My wife and I were having a rather pleasant dinnertime conversation,
about sailing of course, and the topic of outboard motors came up.
While discussing the pro and cons of four stroke versus two-stroke,
5hp versus 8hp, etc, she asked, "Why not just get a large electric
trolling motor?" I'm ashamed to say that I didn't have a good answer
Her logic was that we would only need a motor to move to and from the
launching area and since we'll be on a lake, currents would not be a
problem. I'm not sure if that kind of motor can actually move a
Rhodes 22. Also, the four-stroke 5hp Honda carried a rather hefty
price tag. I think sticker shock prompted the question. Any comments?
Did you happen to find the right size prop for the Honda 8 in your
|9 x 10||light load||Michigan PJ-16
|9 x 8||medium load||Michigan PJ-21
|9.25 x 7||heavy load||Michigan SMC-39
|9.5 x 8.625|| ||stock
I used the stock and felt a little over-propped (throttle lost half
its range). The problem is the stock is the largest but it seems to
fall into the medium-light range on the chart (which is not a Rhodes
22). I also used the 9.25 x 7, which slowed things down around the
dock and the boat/motor had more "torque" but lost some of the top
speed. That made passages longer with more engine noise (but did get
the HP into the water, we proved that with 30+ knot head winds).
When I asked Michigan, they said to use the 9.25 x 7, but I would be
tempted to try the 9 x 8. It will cost about 60 dollars each to play
around. PLEASE double-check with Michigan Wheel, a mistake can cost
you the motor. Be sure to save the old one for a spare.
BTW Did anyone have any luck with the Canadian Honda guy? Any more
After re-reading your magnificent post on the "motor subject" , I
went shopping at the Washington, DC area boat shows this weekend and
narrowed my choices to the following:
1) Mercury 8 hp 2-stroke - Great shift and throttle in tiller, 73lbs,
but only 20' shaft and the 2006 problem.
2) Honda 8 hp 4-stroke - I now see why this is favored by so many
Rhodies. Easy access shift lever on front, 82 lbs, Extra Long Shaft
25.5' and 9-1/2 X 8-5/8 prop.
I have the 6:1 motor bracket and it seems that the extra length is a
real advantage. Anyway, I'm sold. The Honda will be on Buygones -
95 this spring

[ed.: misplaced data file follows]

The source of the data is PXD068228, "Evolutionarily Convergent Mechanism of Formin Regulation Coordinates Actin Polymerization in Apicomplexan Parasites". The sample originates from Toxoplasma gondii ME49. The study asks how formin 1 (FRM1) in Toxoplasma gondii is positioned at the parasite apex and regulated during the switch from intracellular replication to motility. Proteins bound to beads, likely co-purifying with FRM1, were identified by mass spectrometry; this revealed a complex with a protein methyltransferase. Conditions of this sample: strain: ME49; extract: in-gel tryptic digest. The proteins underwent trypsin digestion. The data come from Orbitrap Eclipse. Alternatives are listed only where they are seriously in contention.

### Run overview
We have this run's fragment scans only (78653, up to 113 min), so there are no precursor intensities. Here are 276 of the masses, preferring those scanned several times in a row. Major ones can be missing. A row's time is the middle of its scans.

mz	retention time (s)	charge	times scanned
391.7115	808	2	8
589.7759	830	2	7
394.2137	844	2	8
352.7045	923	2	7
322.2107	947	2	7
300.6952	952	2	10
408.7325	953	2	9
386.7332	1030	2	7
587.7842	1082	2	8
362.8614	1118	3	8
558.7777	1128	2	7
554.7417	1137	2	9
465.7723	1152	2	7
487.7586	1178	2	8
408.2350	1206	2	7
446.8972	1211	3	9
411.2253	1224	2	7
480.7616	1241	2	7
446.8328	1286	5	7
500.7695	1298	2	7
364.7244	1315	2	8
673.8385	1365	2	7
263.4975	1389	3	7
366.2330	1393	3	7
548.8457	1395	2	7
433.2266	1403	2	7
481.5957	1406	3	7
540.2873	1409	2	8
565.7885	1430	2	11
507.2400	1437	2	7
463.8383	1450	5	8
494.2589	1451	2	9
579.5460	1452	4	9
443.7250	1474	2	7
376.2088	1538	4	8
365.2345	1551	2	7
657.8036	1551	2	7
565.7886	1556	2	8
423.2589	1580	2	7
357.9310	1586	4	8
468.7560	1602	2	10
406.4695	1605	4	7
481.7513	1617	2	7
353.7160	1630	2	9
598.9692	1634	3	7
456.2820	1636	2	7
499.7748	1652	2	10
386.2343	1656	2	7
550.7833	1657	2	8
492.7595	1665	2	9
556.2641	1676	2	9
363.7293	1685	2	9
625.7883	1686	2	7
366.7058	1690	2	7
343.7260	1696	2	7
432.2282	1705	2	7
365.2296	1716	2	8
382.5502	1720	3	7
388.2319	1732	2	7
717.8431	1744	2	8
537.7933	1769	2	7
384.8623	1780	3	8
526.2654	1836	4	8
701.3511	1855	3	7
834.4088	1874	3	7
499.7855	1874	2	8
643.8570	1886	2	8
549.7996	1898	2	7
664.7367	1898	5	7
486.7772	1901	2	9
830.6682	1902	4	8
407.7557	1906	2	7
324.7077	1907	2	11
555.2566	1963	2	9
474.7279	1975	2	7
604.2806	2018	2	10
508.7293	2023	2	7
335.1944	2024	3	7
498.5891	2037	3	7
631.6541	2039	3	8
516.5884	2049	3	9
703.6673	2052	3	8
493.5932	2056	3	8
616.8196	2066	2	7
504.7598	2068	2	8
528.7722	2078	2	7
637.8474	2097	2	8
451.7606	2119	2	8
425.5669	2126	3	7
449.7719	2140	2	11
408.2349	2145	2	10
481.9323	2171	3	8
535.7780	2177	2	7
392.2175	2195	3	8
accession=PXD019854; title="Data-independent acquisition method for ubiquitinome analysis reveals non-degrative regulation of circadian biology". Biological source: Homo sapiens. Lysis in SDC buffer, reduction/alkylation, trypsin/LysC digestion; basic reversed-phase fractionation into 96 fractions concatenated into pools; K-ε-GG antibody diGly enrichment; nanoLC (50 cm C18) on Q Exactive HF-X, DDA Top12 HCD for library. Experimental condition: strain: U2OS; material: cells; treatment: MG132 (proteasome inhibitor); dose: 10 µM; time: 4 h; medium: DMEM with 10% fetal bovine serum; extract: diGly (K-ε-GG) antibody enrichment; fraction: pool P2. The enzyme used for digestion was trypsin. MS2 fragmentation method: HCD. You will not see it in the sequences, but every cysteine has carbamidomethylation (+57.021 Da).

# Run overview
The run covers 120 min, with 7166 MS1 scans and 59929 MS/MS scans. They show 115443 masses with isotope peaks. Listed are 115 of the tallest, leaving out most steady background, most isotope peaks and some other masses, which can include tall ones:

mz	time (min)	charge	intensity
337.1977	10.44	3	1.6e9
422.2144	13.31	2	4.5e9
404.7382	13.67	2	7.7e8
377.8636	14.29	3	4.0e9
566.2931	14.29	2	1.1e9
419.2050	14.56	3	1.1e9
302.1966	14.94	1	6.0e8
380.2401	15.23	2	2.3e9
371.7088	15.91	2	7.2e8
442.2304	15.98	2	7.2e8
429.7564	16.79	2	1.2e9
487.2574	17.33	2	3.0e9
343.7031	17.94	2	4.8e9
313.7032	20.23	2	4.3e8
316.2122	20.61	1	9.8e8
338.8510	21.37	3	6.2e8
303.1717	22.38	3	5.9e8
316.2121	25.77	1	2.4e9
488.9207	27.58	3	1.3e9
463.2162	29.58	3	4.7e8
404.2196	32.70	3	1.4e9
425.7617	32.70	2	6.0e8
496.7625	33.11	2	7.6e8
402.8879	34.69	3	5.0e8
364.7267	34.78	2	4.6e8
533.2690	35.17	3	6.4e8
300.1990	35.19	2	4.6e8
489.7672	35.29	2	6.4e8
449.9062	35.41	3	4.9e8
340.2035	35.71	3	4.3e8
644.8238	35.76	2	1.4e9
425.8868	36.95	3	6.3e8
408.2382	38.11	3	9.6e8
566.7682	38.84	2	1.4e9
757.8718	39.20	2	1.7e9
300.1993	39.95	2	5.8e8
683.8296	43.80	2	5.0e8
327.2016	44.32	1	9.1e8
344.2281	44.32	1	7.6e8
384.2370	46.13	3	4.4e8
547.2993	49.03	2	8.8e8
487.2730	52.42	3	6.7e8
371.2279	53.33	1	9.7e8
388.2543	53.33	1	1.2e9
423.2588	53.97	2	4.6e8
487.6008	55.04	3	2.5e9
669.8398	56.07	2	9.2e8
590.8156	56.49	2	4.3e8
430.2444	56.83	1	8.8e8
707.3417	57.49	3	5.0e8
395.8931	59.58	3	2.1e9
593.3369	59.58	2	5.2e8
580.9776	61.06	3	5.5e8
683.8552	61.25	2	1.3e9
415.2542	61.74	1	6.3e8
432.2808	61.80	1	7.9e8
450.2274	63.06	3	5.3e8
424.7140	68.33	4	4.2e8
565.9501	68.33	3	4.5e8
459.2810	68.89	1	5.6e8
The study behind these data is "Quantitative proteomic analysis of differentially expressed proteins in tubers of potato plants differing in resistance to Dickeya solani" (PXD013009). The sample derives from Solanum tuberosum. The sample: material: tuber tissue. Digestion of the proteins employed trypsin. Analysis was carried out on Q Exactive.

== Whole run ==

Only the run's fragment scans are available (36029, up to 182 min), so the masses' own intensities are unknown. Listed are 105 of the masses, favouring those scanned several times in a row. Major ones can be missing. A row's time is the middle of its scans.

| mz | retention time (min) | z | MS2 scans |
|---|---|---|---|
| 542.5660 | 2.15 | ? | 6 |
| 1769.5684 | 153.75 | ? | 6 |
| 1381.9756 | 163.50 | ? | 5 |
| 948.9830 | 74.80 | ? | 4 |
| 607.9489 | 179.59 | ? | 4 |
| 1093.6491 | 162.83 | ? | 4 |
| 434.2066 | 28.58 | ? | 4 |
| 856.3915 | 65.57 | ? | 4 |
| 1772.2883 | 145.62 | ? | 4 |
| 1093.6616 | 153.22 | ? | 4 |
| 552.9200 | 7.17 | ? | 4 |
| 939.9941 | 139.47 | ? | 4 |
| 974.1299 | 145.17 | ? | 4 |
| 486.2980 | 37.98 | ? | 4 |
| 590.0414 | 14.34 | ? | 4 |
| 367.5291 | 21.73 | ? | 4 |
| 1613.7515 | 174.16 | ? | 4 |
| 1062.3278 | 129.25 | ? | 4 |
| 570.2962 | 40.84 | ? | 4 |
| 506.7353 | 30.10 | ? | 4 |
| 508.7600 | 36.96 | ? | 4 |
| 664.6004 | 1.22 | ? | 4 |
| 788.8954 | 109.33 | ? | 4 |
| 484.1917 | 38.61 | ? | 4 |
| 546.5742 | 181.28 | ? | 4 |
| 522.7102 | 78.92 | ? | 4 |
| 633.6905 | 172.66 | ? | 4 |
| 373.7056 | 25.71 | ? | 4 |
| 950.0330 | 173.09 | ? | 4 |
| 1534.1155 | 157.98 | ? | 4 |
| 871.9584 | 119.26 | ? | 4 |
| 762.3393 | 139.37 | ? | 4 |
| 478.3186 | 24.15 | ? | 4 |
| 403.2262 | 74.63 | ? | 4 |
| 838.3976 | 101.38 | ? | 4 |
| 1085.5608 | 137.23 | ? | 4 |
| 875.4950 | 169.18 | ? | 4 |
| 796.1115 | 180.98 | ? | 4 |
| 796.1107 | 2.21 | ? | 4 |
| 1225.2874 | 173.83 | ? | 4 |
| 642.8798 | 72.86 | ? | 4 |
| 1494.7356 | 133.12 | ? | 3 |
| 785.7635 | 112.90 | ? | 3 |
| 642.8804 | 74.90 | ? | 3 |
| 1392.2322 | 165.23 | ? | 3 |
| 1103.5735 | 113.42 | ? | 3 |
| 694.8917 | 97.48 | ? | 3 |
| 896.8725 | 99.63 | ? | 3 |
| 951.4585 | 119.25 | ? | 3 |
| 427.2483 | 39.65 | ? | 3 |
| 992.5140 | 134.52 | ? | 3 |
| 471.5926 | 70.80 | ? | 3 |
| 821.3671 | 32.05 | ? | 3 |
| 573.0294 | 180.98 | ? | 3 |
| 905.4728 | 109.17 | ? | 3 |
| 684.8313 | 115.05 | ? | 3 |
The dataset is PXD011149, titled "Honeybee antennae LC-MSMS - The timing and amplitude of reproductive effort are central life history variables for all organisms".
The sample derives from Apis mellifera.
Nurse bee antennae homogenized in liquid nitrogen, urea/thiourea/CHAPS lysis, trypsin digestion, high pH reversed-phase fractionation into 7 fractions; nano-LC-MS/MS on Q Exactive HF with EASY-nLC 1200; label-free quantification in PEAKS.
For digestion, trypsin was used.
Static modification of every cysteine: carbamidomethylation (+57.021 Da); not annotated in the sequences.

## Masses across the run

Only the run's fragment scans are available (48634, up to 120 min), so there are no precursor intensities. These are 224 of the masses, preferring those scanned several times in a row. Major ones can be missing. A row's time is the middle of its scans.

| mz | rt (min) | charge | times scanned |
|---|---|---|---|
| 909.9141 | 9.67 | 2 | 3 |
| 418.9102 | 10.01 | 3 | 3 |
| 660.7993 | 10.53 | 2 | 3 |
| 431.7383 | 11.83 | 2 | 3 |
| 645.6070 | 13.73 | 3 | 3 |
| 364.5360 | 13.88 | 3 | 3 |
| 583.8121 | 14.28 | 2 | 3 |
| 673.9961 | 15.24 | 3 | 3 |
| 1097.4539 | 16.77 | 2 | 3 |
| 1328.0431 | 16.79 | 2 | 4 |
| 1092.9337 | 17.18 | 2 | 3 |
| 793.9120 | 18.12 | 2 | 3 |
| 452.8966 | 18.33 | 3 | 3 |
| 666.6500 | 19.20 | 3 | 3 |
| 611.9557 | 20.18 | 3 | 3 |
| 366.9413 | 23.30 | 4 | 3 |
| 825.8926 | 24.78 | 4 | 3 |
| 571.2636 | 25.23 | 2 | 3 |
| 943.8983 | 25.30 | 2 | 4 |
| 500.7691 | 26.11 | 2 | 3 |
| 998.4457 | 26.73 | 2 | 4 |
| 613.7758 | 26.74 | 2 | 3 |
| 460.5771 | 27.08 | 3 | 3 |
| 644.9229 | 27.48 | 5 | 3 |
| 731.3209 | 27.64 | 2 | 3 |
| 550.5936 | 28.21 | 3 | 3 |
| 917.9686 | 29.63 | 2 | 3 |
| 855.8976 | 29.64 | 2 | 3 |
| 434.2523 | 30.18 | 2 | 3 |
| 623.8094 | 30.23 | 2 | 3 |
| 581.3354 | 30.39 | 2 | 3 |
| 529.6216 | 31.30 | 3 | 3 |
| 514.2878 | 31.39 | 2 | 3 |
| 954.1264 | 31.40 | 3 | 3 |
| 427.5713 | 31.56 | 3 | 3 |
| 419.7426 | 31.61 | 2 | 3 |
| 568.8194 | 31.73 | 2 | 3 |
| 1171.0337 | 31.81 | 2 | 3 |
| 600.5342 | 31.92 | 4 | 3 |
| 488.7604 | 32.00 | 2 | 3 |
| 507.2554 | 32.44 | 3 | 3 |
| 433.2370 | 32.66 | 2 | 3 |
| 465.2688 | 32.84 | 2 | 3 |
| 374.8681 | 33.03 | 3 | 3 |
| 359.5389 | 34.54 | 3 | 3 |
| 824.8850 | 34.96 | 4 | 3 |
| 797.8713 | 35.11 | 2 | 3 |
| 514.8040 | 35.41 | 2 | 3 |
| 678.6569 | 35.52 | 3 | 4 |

Most people use the long shaft. Roger likes the extra-long shaft very
much. On the Honda 8 hp the difference is only 3 inches (double check
with www.hondamarine.com). You will have to tilt it out and it might
drag on a starboard tack. The prop recommendation comes from the shop
manuals, I'll check tonight.
My ignorance is showing again, but I have little practical experience
with O/B's. What does a typical O/B burn in fuel? I know this is
relevant to engine size and throttle settings, but I am looking for a
SWAG. I would assume most use a 6-10 H.P. unit. Some of my plans
call for some medium distance cruising, and as we all know the wind
doesn't always cooperate.
The rule of thumb is 1 hp /0.1 gal/per hour. I think this is for the
four-stoke for two-stokes, double the rate, and this is for the power
that the motor is set at, not the rated hp.
As far as the motor, the rule of thumb 2 hp per 1000 pounds or about
6 - 7 hp for a Rhodes22.
Now some experiences from the list (and other sources).
Electric: good for docking (very slow speed), limited battery run
time (hour or two on a full charge), recharge problems
2 hp cruise and carry: does not make it.
4-5 hp two-stokes: used by lake sailors, limited need for power
through wind and waves, seems as a group to think they are a little
5 hp Honda (4-stoke): nice motor, has a vibration problem from being
one cylinder, will be running at WOT a lot.
8 hp Honda, most common 4-stoke on the boat; will get to hull speed;
can handle some waves and the wind that goes with it; has a charging
source; change to a "high thrust prop" for better reverse and slow
8-9.9 hp two-stokes: used by a lot of people, lighter than the 8hp
Honda; some fresh water lakes are banning them.
9.9 (really a de-rated 15hp) Honda: over kill and heavy; needs the
"high thrust prop"; available with a remote control kit and electric
start; if the motor is in the water it should move the boat.
9.9 Yamaha high thrust: looks like a very nice motor, almost brought
15 hp Honda: same as the 9.9 with two different parts; biggest I've
seen on the boat; reverse could rip the motor off the boat.
All of the above are LONG SHAFT!!!!!
Plan on two tanks for the boat, the one in use and the next one.
Right now I have 3 tanks, 2 six gallons and a spare 3 gallon with its
own complete fuel line setup. It is sized for an overnight power run
at Wide Open Throttle with some to spare (or used before).
Last issue, depending on the conditions, the boat can be sailed in
worse conditions than motored, the motor will be out of the water in
about 4-5 foot seas (depending on course, seas conditions etc.).
I am curious how the Rhodes owners handle their fuel storage on board.
Gas tank under the seats? In the lazarette? Are remote controls
for o/b common? Fuel lines through the transom or over?
On my boat the gas tank will almost fit under the seat (I can get
most of it there). However I saw something last night in EB Marine
that I thought was neat. It was a 14-gallon gas tank with a low
profile that would easily slide under and out from under our seats.